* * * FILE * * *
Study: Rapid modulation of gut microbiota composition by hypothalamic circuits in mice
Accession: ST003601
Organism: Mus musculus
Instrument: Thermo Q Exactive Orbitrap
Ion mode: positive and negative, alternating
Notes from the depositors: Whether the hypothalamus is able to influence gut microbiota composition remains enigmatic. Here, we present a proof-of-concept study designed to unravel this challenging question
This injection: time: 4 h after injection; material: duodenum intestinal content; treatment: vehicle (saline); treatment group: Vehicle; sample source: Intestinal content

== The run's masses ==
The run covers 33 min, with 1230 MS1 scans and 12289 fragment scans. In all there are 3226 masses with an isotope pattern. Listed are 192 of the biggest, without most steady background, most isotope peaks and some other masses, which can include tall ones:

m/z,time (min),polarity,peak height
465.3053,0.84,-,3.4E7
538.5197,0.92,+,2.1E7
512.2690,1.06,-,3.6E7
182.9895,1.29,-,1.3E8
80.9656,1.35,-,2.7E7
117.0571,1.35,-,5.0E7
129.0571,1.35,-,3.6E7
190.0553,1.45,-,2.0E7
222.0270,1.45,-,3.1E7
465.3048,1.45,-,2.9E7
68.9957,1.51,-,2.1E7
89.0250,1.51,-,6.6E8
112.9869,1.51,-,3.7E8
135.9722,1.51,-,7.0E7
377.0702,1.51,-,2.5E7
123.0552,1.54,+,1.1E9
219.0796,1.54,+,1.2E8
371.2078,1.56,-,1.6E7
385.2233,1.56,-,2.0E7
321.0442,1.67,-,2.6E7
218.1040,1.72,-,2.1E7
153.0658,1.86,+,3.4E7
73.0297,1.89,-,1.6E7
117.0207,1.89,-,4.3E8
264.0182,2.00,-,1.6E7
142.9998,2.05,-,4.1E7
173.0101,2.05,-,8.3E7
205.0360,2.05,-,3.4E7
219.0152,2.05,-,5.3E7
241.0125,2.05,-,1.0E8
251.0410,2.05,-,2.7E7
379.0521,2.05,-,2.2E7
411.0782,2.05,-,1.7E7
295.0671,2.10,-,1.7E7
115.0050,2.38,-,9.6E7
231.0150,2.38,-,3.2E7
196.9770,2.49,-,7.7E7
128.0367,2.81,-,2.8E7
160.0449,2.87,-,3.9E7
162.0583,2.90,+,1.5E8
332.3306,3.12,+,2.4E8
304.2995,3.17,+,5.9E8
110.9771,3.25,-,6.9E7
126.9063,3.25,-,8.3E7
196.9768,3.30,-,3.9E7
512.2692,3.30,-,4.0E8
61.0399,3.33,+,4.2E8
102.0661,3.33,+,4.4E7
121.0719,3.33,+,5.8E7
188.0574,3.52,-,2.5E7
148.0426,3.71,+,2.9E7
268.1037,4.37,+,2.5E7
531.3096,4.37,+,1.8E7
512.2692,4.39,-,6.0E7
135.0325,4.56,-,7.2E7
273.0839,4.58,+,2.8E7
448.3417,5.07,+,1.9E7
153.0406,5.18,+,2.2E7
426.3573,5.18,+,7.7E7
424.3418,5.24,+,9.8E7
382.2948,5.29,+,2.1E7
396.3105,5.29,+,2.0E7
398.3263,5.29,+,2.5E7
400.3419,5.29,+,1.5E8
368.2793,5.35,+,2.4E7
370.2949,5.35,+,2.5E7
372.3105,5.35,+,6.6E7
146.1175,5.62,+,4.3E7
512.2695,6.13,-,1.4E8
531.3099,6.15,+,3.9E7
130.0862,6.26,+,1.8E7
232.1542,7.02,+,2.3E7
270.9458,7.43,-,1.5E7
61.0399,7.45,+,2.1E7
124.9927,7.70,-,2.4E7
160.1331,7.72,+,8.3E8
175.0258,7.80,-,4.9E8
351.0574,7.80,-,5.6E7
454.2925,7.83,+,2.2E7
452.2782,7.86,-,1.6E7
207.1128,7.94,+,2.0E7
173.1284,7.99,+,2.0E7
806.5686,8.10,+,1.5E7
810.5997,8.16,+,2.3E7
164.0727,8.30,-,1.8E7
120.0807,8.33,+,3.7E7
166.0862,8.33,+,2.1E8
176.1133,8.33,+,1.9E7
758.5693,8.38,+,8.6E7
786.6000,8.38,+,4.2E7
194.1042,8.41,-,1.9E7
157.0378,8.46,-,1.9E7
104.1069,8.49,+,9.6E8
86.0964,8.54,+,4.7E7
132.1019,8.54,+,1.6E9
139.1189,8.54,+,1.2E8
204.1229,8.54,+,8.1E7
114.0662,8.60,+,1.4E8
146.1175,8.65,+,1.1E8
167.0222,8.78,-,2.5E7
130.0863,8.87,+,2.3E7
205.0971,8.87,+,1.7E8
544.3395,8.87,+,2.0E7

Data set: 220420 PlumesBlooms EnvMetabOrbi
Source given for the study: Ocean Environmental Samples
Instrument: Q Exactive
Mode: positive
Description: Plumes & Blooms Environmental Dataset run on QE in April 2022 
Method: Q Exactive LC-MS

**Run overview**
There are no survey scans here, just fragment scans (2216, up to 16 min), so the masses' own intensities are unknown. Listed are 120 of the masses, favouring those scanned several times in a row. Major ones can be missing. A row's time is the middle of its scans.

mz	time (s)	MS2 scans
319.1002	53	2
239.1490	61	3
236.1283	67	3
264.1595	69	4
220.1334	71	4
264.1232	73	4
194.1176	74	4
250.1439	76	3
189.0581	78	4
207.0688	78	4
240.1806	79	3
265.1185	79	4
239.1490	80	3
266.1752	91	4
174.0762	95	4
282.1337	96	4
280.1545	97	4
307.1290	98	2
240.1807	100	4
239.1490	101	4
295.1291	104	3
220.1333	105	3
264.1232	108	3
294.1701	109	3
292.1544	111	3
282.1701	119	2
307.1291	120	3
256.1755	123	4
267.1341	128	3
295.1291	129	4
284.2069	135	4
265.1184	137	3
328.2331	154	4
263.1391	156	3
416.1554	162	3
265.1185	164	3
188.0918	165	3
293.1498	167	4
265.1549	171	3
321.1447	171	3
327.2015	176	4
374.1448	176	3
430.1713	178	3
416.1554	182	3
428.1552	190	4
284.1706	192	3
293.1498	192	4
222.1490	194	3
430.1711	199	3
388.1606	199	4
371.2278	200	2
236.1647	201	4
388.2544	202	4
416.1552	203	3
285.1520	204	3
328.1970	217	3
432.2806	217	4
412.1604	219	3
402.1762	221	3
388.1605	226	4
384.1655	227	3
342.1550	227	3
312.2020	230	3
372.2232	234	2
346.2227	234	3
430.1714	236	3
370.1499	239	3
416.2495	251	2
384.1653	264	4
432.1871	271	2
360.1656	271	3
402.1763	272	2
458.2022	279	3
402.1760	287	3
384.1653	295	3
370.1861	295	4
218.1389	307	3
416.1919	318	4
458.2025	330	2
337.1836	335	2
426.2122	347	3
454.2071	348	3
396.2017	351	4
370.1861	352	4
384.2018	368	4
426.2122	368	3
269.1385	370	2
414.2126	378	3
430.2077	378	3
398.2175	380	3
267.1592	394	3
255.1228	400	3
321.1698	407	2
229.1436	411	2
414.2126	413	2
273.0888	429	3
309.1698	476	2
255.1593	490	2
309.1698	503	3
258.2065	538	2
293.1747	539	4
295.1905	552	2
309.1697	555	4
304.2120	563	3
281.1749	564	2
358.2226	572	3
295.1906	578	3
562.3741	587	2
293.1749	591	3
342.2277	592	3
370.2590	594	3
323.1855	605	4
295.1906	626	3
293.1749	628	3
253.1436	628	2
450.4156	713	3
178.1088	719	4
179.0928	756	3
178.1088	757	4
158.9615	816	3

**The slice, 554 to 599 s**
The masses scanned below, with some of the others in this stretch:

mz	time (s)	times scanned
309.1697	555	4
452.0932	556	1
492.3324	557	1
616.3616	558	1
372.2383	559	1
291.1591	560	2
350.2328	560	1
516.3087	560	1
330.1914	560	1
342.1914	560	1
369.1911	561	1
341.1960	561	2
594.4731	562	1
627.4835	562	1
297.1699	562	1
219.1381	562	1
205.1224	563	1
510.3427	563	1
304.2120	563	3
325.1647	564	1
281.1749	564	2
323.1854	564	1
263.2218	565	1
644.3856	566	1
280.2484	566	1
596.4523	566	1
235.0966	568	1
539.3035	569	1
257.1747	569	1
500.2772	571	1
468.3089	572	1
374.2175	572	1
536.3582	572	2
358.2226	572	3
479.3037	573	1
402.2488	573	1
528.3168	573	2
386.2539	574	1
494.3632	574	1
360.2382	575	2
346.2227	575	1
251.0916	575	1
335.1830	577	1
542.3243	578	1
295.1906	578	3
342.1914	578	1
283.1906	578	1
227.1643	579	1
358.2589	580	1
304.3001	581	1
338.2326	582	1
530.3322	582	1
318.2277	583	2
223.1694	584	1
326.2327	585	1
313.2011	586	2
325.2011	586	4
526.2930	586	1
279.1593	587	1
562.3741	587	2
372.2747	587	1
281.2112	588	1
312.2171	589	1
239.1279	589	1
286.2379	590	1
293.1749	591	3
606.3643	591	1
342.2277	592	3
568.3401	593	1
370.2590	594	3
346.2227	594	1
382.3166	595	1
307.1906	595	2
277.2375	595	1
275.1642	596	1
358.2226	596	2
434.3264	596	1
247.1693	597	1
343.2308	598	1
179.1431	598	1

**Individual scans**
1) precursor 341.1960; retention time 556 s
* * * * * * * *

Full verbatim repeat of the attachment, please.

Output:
Study: Rapid modulation of gut microbiota composition by hypothalamic circuits in mice
Accession: ST003601
Organism: Mus musculus
Instrument: Thermo Q Exactive Orbitrap
Ion mode: positive and negative, alternating
Notes from the depositors: Whether the hypothalamus is able to influence gut microbiota composition remains enigmatic. Here, we present a proof-of-concept study designed to unravel this challenging question
This injection: time: 4 h after injection; material: duodenum intestinal content; treatment: vehicle (saline); treatment group: Vehicle; sample source: Intestinal content

== The run's masses ==
The run covers 33 min, with 1230 MS1 scans and 12289 fragment scans. In all there are 3226 masses with an isotope pattern. Listed are 192 of the biggest, without most steady background, most isotope peaks and some other masses, which can include tall ones:

m/z,time (min),polarity,peak height
465.3053,0.84,-,3.4E7
538.5197,0.92,+,2.1E7
512.2690,1.06,-,3.6E7
182.9895,1.29,-,1.3E8
80.9656,1.35,-,2.7E7
117.0571,1.35,-,5.0E7
129.0571,1.35,-,3.6E7
190.0553,1.45,-,2.0E7
222.0270,1.45,-,3.1E7
465.3048,1.45,-,2.9E7
68.9957,1.51,-,2.1E7
89.0250,1.51,-,6.6E8
112.9869,1.51,-,3.7E8
135.9722,1.51,-,7.0E7
377.0702,1.51,-,2.5E7
123.0552,1.54,+,1.1E9
219.0796,1.54,+,1.2E8
371.2078,1.56,-,1.6E7
385.2233,1.56,-,2.0E7
321.0442,1.67,-,2.6E7
218.1040,1.72,-,2.1E7
153.0658,1.86,+,3.4E7
73.0297,1.89,-,1.6E7
117.0207,1.89,-,4.3E8
264.0182,2.00,-,1.6E7
142.9998,2.05,-,4.1E7
173.0101,2.05,-,8.3E7
205.0360,2.05,-,3.4E7
219.0152,2.05,-,5.3E7
241.0125,2.05,-,1.0E8
251.0410,2.05,-,2.7E7
379.0521,2.05,-,2.2E7
411.0782,2.05,-,1.7E7
295.0671,2.10,-,1.7E7
115.0050,2.38,-,9.6E7
231.0150,2.38,-,3.2E7
196.9770,2.49,-,7.7E7
128.0367,2.81,-,2.8E7
160.0449,2.87,-,3.9E7
162.0583,2.90,+,1.5E8
332.3306,3.12,+,2.4E8
304.2995,3.17,+,5.9E8
110.9771,3.25,-,6.9E7
126.9063,3.25,-,8.3E7
196.9768,3.30,-,3.9E7
512.2692,3.30,-,4.0E8
61.0399,3.33,+,4.2E8
102.0661,3.33,+,4.4E7
121.0719,3.33,+,5.8E7
188.0574,3.52,-,2.5E7
148.0426,3.71,+,2.9E7
268.1037,4.37,+,2.5E7
531.3096,4.37,+,1.8E7
512.2692,4.39,-,6.0E7
135.0325,4.56,-,7.2E7
273.0839,4.58,+,2.8E7
448.3417,5.07,+,1.9E7
153.0406,5.18,+,2.2E7
426.3573,5.18,+,7.7E7
424.3418,5.24,+,9.8E7
382.2948,5.29,+,2.1E7
396.3105,5.29,+,2.0E7
398.3263,5.29,+,2.5E7
400.3419,5.29,+,1.5E8
368.2793,5.35,+,2.4E7
370.2949,5.35,+,2.5E7
372.3105,5.35,+,6.6E7
146.1175,5.62,+,4.3E7
512.2695,6.13,-,1.4E8
531.3099,6.15,+,3.9E7
130.0862,6.26,+,1.8E7
232.1542,7.02,+,2.3E7
270.9458,7.43,-,1.5E7
61.0399,7.45,+,2.1E7
124.9927,7.70,-,2.4E7
160.1331,7.72,+,8.3E8
175.0258,7.80,-,4.9E8
351.0574,7.80,-,5.6E7
454.2925,7.83,+,2.2E7
452.2782,7.86,-,1.6E7
207.1128,7.94,+,2.0E7
173.1284,7.99,+,2.0E7
806.5686,8.10,+,1.5E7
810.5997,8.16,+,2.3E7
164.0727,8.30,-,1.8E7
120.0807,8.33,+,3.7E7
166.0862,8.33,+,2.1E8
176.1133,8.33,+,1.9E7
758.5693,8.38,+,8.6E7
786.6000,8.38,+,4.2E7
194.1042,8.41,-,1.9E7
157.0378,8.46,-,1.9E7
104.1069,8.49,+,9.6E8
86.0964,8.54,+,4.7E7
132.1019,8.54,+,1.6E9
139.1189,8.54,+,1.2E8
204.1229,8.54,+,8.1E7
114.0662,8.60,+,1.4E8
146.1175,8.65,+,1.1E8
167.0222,8.78,-,2.5E7
130.0863,8.87,+,2.3E7
205.0971,8.87,+,1.7E8
544.3395,8.87,+,2.0E7

Data set: 220420 PlumesBlooms EnvMetabOrbi
Source given for the study: Ocean Environmental Samples
Instrument: Q Exactive
Mode: positive
Description: Plumes & Blooms Environmental Dataset run on QE in April 2022 
Method: Q Exactive LC-MS

**Run overview**
There are no survey scans here, just fragment scans (2216, up to 16 min), so the masses' own intensities are unknown. Listed are 120 of the masses, favouring those scanned several times in a row. Major ones can be missing. A row's time is the middle of its scans.

mz	time (s)	MS2 scans
319.1002	53	2
239.1490	61	3
236.1283	67	3
264.1595	69	4
220.1334	71	4
264.1232	73	4
194.1176	74	4
250.1439	76	3
189.0581	78	4
207.0688	78	4
240.1806	79	3
265.1185	79	4
239.1490	80	3
266.1752	91	4
174.0762	95	4
282.1337	96	4
280.1545	97	4
307.1290	98	2
240.1807	100	4
239.1490	101	4
295.1291	104	3
220.1333	105	3
264.1232	108	3
294.1701	109	3
292.1544	111	3
282.1701	119	2
307.1291	120	3
256.1755	123	4
267.1341	128	3
295.1291	129	4
284.2069	135	4
265.1184	137	3
328.2331	154	4
263.1391	156	3
416.1554	162	3
265.1185	164	3
188.0918	165	3
293.1498	167	4
265.1549	171	3
321.1447	171	3
327.2015	176	4
374.1448	176	3
430.1713	178	3
416.1554	182	3
428.1552	190	4
284.1706	192	3
293.1498	192	4
222.1490	194	3
430.1711	199	3
388.1606	199	4
371.2278	200	2
236.1647	201	4
388.2544	202	4
416.1552	203	3
285.1520	204	3
328.1970	217	3
432.2806	217	4
412.1604	219	3
402.1762	221	3
388.1605	226	4
384.1655	227	3
342.1550	227	3
312.2020	230	3
372.2232	234	2
346.2227	234	3
430.1714	236	3
370.1499	239	3
416.2495	251	2
384.1653	264	4
432.1871	271	2
360.1656	271	3
402.1763	272	2
458.2022	279	3
402.1760	287	3
384.1653	295	3
370.1861	295	4
218.1389	307	3
416.1919	318	4
458.2025	330	2
337.1836	335	2
426.2122	347	3
454.2071	348	3
396.2017	351	4
370.1861	352	4
384.2018	368	4
426.2122	368	3
269.1385	370	2
414.2126	378	3
430.2077	378	3
398.2175	380	3
267.1592	394	3
255.1228	400	3
321.1698	407	2
229.1436	411	2
414.2126	413	2
273.0888	429	3
309.1698	476	2
255.1593	490	2
309.1698	503	3
258.2065	538	2
293.1747	539	4
295.1905	552	2
309.1697	555	4
304.2120	563	3
281.1749	564	2
358.2226	572	3
295.1906	578	3
562.3741	587	2
293.1749	591	3
342.2277	592	3
370.2590	594	3
323.1855	605	4
295.1906	626	3
293.1749	628	3
253.1436	628	2
450.4156	713	3
178.1088	719	4
179.0928	756	3
178.1088	757	4
158.9615	816	3

**The slice, 554 to 599 s**
The masses scanned below, with some of the others in this stretch:

mz	time (s)	times scanned
309.1697	555	4
452.0932	556	1
492.3324	557	1
616.3616	558	1
372.2383	559	1
291.1591	560	2
350.2328	560	1
516.3087	560	1
330.1914	560	1
342.1914	560	1
369.1911	561	1
341.1960	561	2
594.4731	562	1
627.4835	562	1
297.1699	562	1
219.1381	562	1
205.1224	563	1
510.3427	563	1
304.2120	563	3
325.1647	564	1
281.1749	564	2
323.1854	564	1
263.2218	565	1
644.3856	566	1
280.2484	566	1
596.4523	566	1
235.0966	568	1
539.3035	569	1
257.1747	569	1
500.2772	571	1
468.3089	572	1
374.2175	572	1
536.3582	572	2
358.2226	572	3
479.3037	573	1
402.2488	573	1
528.3168	573	2
386.2539	574	1
494.3632	574	1
360.2382	575	2
346.2227	575	1
251.0916	575	1
335.1830	577	1
542.3243	578	1
295.1906	578	3
342.1914	578	1
283.1906	578	1
227.1643	579	1
358.2589	580	1
304.3001	581	1
338.2326	582	1
530.3322	582	1
318.2277	583	2
223.1694	584	1
326.2327	585	1
313.2011	586	2
325.2011	586	4
526.2930	586	1
279.1593	587	1
562.3741	587	2
372.2747	587	1
281.2112	588	1
312.2171	589	1
239.1279	589	1
286.2379	590	1
293.1749	591	3
606.3643	591	1
342.2277	592	3
568.3401	593	1
370.2590	594	3
346.2227	594	1
382.3166	595	1
307.1906	595	2
277.2375	595	1
275.1642	596	1
358.2226	596	2
434.3264	596	1
247.1693	597	1
343.2308	598	1
179.1431	598	1

**Individual scans**
1) precursor 341.1960; retention time 556 s